Group of “Industry Heavyweights” Propose Radical Changes for British Racing to BHA


Thesis (pink hat): the Royal Ascot winner is part of the horse drain | Megan Ridgwell


A group of “industry heavyweights” has made proposals to the BHA ahead of the governing body's upcoming strategy review in an effort to help combat the problems facing British racing.

Peter Savill, a former BHB chairman, revealed to the Nick Luck Daily Podcast on Wednesday that he had spoken to a number of key industry stakeholders after the group's plans for the restructuring of British racing were leaked to The Times newspaper. 

“Over the last few months, I have met with a number of industry heavyweights to get their perspective on a number of issues facing British racing,” Savill told the Nick Luck Daily Podcast.  “As a result of that, we have put together a letter to the BHA outlining principles that we think they should take forward into their upcoming strategy review which starts around August/September time. 

“Those people are, as I say, heavyweights in the industry across all spectrums, so we are talking owners, breeders, trainers, racecourses and the betting industry. It was a very good cross-section of people who felt these principals were worth putting forward to the BHA. It is now up to them.”

The key issues, according to Savill, concentrated mainly on field sizes, prize-money and what he has labelled as a drain of equine talent. Earlier this month it emerged that Juddmonte's Thesis (GB) (Kingman {GB}), successful in the Britannia S. at Royal Ascot for Harry and Roger Charlton, was the latest high-class horse to be sold out of Britain to continue his career overseas after a deal was brokered for him to be sold to Hong Kong.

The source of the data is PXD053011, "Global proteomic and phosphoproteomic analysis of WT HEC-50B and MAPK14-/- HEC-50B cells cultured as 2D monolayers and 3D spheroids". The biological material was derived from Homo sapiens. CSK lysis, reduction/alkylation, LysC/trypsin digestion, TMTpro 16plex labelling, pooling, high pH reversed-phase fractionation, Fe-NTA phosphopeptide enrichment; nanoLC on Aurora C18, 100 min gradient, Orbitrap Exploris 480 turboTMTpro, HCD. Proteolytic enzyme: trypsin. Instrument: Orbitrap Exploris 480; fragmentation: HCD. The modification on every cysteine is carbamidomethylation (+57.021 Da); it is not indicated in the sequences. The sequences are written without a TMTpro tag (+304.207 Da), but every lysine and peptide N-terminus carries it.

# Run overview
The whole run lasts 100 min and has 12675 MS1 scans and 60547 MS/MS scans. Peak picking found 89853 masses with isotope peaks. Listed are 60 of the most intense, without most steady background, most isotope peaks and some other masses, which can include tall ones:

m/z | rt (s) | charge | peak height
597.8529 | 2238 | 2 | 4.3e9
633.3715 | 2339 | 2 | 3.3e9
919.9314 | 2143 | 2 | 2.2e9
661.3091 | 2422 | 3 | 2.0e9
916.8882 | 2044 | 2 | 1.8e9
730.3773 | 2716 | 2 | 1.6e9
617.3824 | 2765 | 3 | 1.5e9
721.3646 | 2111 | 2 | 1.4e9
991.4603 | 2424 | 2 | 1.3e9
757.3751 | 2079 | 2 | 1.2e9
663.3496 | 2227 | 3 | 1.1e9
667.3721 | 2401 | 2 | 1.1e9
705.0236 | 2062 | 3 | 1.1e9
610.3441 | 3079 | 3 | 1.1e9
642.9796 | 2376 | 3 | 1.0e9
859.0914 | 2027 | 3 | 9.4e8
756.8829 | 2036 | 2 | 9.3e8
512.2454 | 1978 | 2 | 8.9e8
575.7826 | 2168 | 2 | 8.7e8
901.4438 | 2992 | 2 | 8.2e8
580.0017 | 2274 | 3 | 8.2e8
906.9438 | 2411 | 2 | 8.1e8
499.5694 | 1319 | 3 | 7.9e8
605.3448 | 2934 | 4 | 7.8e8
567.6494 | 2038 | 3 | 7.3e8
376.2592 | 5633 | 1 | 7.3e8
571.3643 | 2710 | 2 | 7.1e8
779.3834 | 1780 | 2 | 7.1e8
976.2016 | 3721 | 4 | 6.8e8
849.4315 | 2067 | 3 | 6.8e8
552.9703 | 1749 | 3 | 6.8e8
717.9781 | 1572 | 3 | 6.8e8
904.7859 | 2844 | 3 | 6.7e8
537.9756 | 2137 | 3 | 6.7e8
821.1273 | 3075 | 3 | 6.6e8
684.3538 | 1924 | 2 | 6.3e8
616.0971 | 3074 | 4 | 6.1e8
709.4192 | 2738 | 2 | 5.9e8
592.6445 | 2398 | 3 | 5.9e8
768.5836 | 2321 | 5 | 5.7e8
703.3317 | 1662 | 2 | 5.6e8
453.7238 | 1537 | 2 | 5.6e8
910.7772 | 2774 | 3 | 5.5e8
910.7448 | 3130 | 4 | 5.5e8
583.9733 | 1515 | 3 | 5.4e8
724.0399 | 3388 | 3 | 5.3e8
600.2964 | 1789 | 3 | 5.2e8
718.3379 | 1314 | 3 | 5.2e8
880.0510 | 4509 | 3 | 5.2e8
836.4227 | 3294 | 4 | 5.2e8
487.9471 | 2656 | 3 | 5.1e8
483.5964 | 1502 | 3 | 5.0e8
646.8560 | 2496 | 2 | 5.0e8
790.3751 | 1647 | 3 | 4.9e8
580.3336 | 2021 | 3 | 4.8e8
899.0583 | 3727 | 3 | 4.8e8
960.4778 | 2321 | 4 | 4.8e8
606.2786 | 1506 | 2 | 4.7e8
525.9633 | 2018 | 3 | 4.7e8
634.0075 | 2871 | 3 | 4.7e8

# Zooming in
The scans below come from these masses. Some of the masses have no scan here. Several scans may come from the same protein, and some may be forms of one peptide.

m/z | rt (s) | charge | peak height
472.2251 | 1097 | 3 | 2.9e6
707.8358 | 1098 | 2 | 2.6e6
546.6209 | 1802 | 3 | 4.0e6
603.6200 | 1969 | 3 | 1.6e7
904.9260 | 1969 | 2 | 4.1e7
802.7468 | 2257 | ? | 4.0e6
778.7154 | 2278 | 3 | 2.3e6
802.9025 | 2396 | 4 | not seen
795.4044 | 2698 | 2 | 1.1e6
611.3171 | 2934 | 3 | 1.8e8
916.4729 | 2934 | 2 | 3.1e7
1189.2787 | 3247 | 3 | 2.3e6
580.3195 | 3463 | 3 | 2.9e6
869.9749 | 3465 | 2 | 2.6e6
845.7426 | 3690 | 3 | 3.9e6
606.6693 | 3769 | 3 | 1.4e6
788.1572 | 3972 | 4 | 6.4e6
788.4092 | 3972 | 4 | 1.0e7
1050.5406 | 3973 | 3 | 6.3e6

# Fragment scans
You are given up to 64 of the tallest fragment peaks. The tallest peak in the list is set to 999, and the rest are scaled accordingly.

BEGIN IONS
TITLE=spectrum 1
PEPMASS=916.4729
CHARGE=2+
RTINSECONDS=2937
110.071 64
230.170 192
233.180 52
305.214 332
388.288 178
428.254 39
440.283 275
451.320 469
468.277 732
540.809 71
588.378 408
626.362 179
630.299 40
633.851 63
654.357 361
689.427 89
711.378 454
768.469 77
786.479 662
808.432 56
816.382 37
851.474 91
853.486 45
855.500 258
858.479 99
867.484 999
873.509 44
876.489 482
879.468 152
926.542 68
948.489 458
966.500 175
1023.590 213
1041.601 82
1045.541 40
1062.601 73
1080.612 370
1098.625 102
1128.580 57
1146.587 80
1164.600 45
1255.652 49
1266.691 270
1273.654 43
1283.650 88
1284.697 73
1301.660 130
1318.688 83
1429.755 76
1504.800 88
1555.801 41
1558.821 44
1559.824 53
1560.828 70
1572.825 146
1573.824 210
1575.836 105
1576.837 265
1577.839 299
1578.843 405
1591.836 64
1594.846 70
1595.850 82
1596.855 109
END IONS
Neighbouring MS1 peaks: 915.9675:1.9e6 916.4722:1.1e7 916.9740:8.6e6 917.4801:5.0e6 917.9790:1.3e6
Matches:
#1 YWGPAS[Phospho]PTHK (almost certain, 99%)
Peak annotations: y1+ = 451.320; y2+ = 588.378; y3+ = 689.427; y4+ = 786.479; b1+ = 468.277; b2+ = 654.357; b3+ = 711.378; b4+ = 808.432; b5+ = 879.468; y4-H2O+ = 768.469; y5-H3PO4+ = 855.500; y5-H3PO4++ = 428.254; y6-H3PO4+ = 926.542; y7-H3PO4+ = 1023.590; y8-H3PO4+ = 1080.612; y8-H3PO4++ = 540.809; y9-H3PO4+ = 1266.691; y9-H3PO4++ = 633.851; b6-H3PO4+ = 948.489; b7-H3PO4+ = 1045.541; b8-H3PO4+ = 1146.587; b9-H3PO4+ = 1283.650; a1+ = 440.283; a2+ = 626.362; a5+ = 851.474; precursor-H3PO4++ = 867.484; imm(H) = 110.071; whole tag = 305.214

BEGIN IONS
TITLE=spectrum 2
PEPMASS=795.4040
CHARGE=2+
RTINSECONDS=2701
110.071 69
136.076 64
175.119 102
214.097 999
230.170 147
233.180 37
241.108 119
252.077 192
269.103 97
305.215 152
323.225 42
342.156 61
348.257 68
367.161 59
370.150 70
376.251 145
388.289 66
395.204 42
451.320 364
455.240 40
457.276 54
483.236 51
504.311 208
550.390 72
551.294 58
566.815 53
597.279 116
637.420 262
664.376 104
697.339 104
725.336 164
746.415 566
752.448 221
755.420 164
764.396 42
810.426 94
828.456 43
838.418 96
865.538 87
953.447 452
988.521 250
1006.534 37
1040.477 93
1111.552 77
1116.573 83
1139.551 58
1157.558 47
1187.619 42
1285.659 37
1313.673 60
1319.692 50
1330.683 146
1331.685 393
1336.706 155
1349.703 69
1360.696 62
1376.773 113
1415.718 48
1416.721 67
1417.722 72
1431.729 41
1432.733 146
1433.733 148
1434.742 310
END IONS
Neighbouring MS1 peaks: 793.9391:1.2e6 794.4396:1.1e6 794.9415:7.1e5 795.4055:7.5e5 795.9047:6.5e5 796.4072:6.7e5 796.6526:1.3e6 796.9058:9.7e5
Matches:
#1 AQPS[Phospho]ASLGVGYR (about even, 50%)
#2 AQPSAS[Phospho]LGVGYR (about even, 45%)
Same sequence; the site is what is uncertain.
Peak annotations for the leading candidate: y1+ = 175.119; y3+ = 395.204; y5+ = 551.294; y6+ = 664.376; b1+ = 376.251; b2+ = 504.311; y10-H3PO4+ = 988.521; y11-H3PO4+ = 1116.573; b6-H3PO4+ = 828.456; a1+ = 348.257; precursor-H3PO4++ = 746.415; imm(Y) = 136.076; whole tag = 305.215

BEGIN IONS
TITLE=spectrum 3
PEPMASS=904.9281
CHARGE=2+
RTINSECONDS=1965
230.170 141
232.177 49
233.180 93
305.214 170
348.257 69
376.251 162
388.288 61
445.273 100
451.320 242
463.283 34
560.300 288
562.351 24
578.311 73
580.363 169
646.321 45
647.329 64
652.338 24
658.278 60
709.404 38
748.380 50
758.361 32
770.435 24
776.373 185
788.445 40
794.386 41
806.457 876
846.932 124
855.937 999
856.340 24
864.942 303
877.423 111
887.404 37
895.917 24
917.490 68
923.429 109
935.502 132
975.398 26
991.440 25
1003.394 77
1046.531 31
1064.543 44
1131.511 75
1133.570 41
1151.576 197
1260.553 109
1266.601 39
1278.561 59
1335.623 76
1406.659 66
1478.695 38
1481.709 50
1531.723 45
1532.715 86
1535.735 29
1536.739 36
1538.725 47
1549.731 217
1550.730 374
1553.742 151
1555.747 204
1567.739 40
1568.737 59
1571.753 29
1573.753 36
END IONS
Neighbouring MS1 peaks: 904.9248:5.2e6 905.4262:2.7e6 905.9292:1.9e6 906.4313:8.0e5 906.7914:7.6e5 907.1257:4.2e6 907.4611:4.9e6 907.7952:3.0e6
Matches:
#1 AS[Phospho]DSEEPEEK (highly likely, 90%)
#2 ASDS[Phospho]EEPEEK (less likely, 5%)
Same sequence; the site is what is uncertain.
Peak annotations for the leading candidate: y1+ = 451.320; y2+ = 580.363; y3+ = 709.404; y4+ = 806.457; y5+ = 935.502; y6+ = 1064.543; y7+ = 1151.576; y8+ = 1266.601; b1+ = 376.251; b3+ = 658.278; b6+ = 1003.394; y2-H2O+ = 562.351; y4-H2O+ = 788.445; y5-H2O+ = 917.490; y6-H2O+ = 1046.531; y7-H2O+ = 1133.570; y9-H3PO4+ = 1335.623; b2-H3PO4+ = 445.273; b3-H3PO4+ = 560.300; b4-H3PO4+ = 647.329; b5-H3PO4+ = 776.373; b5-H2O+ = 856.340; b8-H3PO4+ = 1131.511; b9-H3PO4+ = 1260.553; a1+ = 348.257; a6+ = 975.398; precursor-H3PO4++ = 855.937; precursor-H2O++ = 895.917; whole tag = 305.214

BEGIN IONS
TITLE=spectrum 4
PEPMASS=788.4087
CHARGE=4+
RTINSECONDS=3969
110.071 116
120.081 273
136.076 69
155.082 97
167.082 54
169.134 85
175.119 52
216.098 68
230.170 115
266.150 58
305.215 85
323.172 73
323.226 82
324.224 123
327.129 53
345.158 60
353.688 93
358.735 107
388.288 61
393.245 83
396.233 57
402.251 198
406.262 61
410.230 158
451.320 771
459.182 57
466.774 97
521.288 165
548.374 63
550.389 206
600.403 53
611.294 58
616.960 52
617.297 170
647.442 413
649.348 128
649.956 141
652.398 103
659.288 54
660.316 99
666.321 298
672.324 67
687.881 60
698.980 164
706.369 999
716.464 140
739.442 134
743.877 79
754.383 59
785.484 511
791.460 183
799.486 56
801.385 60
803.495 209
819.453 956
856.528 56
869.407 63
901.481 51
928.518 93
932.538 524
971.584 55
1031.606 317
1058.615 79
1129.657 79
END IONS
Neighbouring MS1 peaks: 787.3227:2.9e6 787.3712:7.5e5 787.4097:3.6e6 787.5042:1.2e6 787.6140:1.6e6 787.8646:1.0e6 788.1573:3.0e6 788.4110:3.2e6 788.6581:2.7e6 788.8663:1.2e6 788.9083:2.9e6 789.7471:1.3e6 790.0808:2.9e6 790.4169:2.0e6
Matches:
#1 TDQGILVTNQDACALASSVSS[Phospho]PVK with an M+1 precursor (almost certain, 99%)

Savill drew parallels between British racing and a football league continuously losing its best talent to foreign clubs with deeper pockets and predicted huge damage could be done to the core product in Britain if the rot is not halted soon whilst suggesting that increasing the amount of Sunday fixtures was an avenue worth pursuing. 

“Although British prize-money has gone up, to the point where in 2022 it will be £170 million, which will be a record, the problem is, all other countries have gone up a lot faster than ours, particularly in America, where betting off-track has now been legalised. 

“There is a general problem with prize-money but it has now been exacerbated because our horses are not racing for the prize-money that they are worth. We have two real problems, one is field sizes and the other is basically a horse drain, which is a loss of horses at the top end.”

Savill added, “That has been caused by two things; first of all, we lost some major owners in the past few years from Juddmonte, Cheveley Park, Shadwell and King Power. Between 2019 and 2021, those owners are owning 20% less runners and the situation is going to get considerably worse in 2022 with those particular owners.